Why the Newspaper Ad Column Seems to Be Going the Way of the Three-Martini Lunch

Digital Advertising Now Part of General Business News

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Dedicated coverage of the advertising industry in U.S. newspapers may be headed for a commercial break -- except this break may never end.

A host of business concerns, ranging from scarcer editorial resources to shifts in the news coming off the beat itself, has placed pressure on the venerable "Advertising" column and associated coverage. Today, the feature -- which had been a staple in any number of major newspapers since the days of Don Draper -- seems to be in drift, and may even be on the verge of extinction.

"To write about advertising now is to write about Google and Facebook, and there are articles about that all over the rest of the paper," said Joanne Lipman, a media-industry adviser who founded the Wall Street Journal's "Advertising" column in 1987 and went on to become a top editor at the paper. She later founded Conde Nast Portfolio. "Advertising used to be a unique and discrete industry that was worthy of covering in and of itself, and it still is, but the real power in advertising is coming from a different direction," she said.

Also changing are the ways in which newspapers cover the subject. In years past, the Chicago Tribune, USA Today, Wall Street Journal, the Chicago Sun-Times and The New York Times, among others, thought enough of the ad business to earmark space in their pages for an oft-recurring signature feature usually written by a designated columnist. Hard-bitten scribes such as George Lazarus and Phil Dougherty were lionized when they served as columnists for, respectively, the Tribune and the Times.

These days, newspapers have to produce work for venues other than the printed page, many with fewer reporters among their ranks. Add to this the notion that much of the real eyebrow-raising news about advertising comes not from campaigns but from changes in technology, combine it with the fact that many of the agencies that produce ad work have consolidated into larger, staid, publicly traded entities, and it's not hard to discern why traditional coverage of the sector may not be as robust as it once was.

The Sun-Times recently parted ways with Lewis Lazare, its ad and media columnist, while USA Today has tamped down its coverage of the subject due to "resources," according to a spokeswoman. The Chicago Tribune once hosted a column penned for many years by the crusty Mr. Lazarus, then Jim Kirk, but no longer runs the feature.

"We cover advertising and marketing trends, just not with a dedicated column," said Michael Lev, the Tribune's associate managing editor-business. "What we don't do much of any more is write the day to day insider-ish stories about the agencies. Chicago's ad business is smaller and more consolidated; it's a niche we have looked away from because our resources are tighter these days. That said, we continually reassess what we're doing and why, and I'm a big fan of advertising coverage."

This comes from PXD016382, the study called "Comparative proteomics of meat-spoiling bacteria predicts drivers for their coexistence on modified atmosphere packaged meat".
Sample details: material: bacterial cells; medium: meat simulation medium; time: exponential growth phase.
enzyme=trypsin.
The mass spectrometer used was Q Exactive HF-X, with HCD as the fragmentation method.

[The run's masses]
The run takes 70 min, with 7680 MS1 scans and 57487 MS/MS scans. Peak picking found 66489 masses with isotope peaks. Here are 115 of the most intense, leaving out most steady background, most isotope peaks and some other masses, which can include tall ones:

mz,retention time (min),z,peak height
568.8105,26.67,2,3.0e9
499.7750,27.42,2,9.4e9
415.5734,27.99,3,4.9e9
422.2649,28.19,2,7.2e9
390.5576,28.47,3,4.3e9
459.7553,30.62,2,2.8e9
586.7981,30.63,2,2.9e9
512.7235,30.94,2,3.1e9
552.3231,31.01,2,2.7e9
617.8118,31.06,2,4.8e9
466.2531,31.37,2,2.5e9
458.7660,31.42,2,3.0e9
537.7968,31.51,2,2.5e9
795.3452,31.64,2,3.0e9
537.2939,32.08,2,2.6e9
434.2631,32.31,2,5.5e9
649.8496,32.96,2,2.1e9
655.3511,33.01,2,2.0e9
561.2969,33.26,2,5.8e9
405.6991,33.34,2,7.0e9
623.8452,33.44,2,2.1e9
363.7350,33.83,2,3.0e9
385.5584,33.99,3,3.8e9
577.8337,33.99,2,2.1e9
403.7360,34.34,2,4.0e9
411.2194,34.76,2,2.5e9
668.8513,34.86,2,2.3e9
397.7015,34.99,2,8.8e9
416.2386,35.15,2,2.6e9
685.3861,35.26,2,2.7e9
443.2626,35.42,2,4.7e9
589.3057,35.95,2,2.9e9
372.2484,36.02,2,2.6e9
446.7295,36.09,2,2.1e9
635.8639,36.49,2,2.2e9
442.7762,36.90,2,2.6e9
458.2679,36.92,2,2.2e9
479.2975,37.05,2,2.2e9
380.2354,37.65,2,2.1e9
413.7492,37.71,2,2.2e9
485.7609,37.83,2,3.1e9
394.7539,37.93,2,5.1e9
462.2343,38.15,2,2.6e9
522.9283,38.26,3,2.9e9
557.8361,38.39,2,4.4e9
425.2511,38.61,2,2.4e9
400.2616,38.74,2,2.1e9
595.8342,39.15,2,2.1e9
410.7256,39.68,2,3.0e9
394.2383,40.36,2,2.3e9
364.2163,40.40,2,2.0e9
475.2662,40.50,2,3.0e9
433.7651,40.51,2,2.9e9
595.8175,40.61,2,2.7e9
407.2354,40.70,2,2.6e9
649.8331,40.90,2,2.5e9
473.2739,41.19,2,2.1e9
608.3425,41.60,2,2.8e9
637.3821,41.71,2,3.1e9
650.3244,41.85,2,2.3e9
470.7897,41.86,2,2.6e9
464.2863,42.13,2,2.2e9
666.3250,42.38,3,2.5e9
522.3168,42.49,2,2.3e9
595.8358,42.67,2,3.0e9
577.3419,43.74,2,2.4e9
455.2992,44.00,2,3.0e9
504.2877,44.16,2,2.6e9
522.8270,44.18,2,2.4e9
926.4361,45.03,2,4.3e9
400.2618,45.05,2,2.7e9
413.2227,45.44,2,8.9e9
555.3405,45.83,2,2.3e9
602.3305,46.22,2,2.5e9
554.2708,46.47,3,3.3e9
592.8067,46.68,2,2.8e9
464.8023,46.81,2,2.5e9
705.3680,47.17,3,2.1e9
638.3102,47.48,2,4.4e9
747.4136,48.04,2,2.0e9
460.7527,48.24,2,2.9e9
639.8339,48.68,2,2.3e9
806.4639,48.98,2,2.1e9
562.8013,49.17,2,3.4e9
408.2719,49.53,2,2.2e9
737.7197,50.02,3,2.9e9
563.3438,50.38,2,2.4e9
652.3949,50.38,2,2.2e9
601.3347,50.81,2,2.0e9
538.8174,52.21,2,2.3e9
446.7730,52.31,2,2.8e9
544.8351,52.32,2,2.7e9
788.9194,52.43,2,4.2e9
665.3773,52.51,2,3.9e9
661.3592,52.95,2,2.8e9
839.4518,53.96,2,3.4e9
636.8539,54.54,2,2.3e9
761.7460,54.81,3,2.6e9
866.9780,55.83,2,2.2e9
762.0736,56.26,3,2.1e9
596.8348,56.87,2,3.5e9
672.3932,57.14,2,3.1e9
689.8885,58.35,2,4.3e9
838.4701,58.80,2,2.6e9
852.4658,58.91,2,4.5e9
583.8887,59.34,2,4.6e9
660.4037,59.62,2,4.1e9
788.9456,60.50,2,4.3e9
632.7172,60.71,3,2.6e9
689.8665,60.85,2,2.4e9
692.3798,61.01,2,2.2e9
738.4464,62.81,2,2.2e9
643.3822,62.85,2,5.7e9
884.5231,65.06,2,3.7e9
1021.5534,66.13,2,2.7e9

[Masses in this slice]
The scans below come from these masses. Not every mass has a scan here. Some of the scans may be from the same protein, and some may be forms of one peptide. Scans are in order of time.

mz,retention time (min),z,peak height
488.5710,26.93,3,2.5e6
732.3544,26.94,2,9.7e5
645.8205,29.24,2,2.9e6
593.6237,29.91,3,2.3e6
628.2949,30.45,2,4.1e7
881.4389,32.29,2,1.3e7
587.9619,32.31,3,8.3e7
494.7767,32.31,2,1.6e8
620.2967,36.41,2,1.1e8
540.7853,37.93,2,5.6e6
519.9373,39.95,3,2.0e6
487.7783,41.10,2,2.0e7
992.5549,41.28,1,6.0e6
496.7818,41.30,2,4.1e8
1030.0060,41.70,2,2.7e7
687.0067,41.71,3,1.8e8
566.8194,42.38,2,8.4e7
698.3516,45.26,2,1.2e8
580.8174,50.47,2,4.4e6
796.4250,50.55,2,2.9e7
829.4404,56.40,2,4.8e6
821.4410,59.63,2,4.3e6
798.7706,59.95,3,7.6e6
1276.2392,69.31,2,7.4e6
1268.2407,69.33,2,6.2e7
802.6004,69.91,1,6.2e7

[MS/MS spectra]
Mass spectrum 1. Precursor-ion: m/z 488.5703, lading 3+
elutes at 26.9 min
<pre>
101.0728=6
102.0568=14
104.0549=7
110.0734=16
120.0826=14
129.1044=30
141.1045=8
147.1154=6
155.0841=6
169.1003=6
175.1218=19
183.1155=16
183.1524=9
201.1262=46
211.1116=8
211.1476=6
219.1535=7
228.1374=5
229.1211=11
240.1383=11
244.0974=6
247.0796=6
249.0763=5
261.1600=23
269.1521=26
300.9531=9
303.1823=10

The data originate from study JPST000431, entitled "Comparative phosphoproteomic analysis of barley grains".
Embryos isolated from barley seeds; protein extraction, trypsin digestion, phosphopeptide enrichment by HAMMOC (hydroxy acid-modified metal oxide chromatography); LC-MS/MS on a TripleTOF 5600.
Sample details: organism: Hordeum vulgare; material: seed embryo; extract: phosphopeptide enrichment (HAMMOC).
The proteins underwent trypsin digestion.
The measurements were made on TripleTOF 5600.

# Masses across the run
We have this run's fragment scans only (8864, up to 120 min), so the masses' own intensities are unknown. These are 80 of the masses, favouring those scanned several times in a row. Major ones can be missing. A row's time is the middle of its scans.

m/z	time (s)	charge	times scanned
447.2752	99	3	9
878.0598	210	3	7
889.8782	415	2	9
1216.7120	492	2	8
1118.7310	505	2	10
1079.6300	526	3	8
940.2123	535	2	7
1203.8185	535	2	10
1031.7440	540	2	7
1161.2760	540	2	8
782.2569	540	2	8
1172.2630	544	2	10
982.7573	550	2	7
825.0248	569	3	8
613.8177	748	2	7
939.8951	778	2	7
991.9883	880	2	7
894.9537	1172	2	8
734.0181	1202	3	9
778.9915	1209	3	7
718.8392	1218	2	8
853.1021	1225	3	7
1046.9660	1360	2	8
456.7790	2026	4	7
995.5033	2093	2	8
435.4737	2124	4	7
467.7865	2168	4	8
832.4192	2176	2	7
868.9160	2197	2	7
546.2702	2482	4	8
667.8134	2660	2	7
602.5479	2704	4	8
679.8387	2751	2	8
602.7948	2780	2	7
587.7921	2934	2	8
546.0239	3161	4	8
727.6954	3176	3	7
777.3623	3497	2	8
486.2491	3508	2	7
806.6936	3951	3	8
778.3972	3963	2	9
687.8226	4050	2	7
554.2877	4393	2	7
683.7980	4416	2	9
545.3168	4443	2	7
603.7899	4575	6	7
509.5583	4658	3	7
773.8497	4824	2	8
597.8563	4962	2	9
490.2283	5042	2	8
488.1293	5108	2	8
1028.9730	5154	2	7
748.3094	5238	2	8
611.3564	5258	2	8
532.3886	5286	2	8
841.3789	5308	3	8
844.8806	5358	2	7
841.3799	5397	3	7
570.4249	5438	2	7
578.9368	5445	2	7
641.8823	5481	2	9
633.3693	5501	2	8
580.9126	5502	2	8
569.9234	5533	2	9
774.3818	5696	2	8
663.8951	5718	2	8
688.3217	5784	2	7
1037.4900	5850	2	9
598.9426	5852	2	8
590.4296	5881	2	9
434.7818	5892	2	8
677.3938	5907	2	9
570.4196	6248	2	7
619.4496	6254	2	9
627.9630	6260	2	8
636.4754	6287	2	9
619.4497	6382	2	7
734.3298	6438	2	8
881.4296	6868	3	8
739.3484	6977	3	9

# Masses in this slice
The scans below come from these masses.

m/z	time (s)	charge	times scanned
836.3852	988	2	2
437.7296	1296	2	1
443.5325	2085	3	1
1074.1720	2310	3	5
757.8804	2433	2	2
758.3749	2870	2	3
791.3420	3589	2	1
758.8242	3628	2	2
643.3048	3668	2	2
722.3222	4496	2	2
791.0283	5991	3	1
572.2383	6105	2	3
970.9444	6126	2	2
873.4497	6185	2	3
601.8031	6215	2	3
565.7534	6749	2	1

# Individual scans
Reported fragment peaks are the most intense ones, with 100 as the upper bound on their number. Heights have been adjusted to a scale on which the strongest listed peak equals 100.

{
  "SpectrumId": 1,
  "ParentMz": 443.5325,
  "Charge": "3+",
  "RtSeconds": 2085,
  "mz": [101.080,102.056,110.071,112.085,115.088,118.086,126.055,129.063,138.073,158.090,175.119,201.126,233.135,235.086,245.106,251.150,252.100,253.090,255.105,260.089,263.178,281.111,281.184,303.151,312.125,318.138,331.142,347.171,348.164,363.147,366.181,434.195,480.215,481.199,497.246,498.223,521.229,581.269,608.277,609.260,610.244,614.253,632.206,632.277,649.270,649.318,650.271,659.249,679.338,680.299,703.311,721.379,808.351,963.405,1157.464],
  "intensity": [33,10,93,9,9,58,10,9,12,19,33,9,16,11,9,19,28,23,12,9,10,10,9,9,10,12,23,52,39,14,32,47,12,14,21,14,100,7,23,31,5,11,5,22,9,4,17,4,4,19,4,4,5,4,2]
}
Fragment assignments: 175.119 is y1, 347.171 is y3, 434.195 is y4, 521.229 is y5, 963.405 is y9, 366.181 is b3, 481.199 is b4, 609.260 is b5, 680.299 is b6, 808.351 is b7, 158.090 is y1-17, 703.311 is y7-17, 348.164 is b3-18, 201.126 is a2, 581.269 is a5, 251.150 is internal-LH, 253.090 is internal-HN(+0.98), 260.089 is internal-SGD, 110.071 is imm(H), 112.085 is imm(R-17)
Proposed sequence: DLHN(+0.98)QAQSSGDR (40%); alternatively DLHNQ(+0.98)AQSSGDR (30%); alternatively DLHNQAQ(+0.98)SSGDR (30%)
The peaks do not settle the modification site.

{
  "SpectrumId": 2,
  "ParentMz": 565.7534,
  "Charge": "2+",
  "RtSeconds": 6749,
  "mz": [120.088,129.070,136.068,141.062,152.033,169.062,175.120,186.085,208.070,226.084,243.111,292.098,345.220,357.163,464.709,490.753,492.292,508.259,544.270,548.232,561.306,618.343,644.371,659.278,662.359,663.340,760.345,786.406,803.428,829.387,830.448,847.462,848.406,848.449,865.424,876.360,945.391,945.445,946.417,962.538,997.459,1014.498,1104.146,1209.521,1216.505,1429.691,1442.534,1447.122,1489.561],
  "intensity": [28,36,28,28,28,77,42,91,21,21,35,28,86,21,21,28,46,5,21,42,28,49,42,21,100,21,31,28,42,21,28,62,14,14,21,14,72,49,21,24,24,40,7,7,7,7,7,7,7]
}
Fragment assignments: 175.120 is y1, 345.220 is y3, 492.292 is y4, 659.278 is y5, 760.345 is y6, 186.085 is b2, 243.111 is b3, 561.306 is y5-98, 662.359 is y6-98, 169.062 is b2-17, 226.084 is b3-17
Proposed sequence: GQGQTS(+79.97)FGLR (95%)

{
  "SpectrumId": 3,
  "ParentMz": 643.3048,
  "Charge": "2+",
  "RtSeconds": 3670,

The Wall Street Journal, where veteran ad reporter Suzanne Vranica has worked for years, cut back its column from five days a week to two days a week some time ago. The feature has been appearing less frequently -- sometimes not at all. The Journal continues to cover the subject in regular articles, and has news pages devoted to the media business Mondays and Thursdays. A spokeswoman for the paper said editors would like to continue the feature and they are in discussions about how to do so.

Only the New York Times continues to sport a five-day-a-week column about the business. Stuart Elliott, the main writer behind the column, said changes affecting the ad industry make the topic more interesting, not less. "The advertising business is in such ferment and change. It's more dynamic than it has been in many, many years," he said. "It's not just writing about who has the 'Crunchy Nugget' account and some guy changing jobs."

So who will cover it? Certainly, the question sounds self-serving coming from an article in Advertising Age, but the mainstream press clearly has less time and space for regular coverage.

Ad executives have long counted on an experienced columnist to help people make sense of all the hype that often dominates ad-industry headlines. Too often, said one senior advertising executive, news articles about new campaigns, entertaining commercials and boastful agency executives focus overmuch on the "shiny new toy" aspect of what's happening. Executives who work in the business would prefer a journalist try to tie what's happening to broader changes in the way marketing works or to the business or economic factors that may have prompted a new commercial effort.

Putting the columns together has never been easy. Keeping up a spate of fresh stories for a five-day-a-week feature can be draining. This reporter worked on The Wall Street Journal's "Advertising" column between early 2003 and mid-2007, and has firsthand experience in cobbling together something with half an hour to go before deadline hits. The worry has always been that without enough time to do solid reporting or link the news to a unique and emerging trend, a column about advertising can become advertising itself for the campaign, executive or company at the center of the story.

The Times' Mr. Elliott believes he still has heady competition, just not from the usual crowd. He cites any number of websites, including Mashable, which have intensified coverage of the industry as others pull back. While some digital outlets may be prone to issuing short bursts of news rather than deep analysis or investigation, the Times writer thinks readers can still find such stuff useful. "There's possibly much more coverage of trees than forests, but eventually, people who read these stories can connect the dots" themselves, he said.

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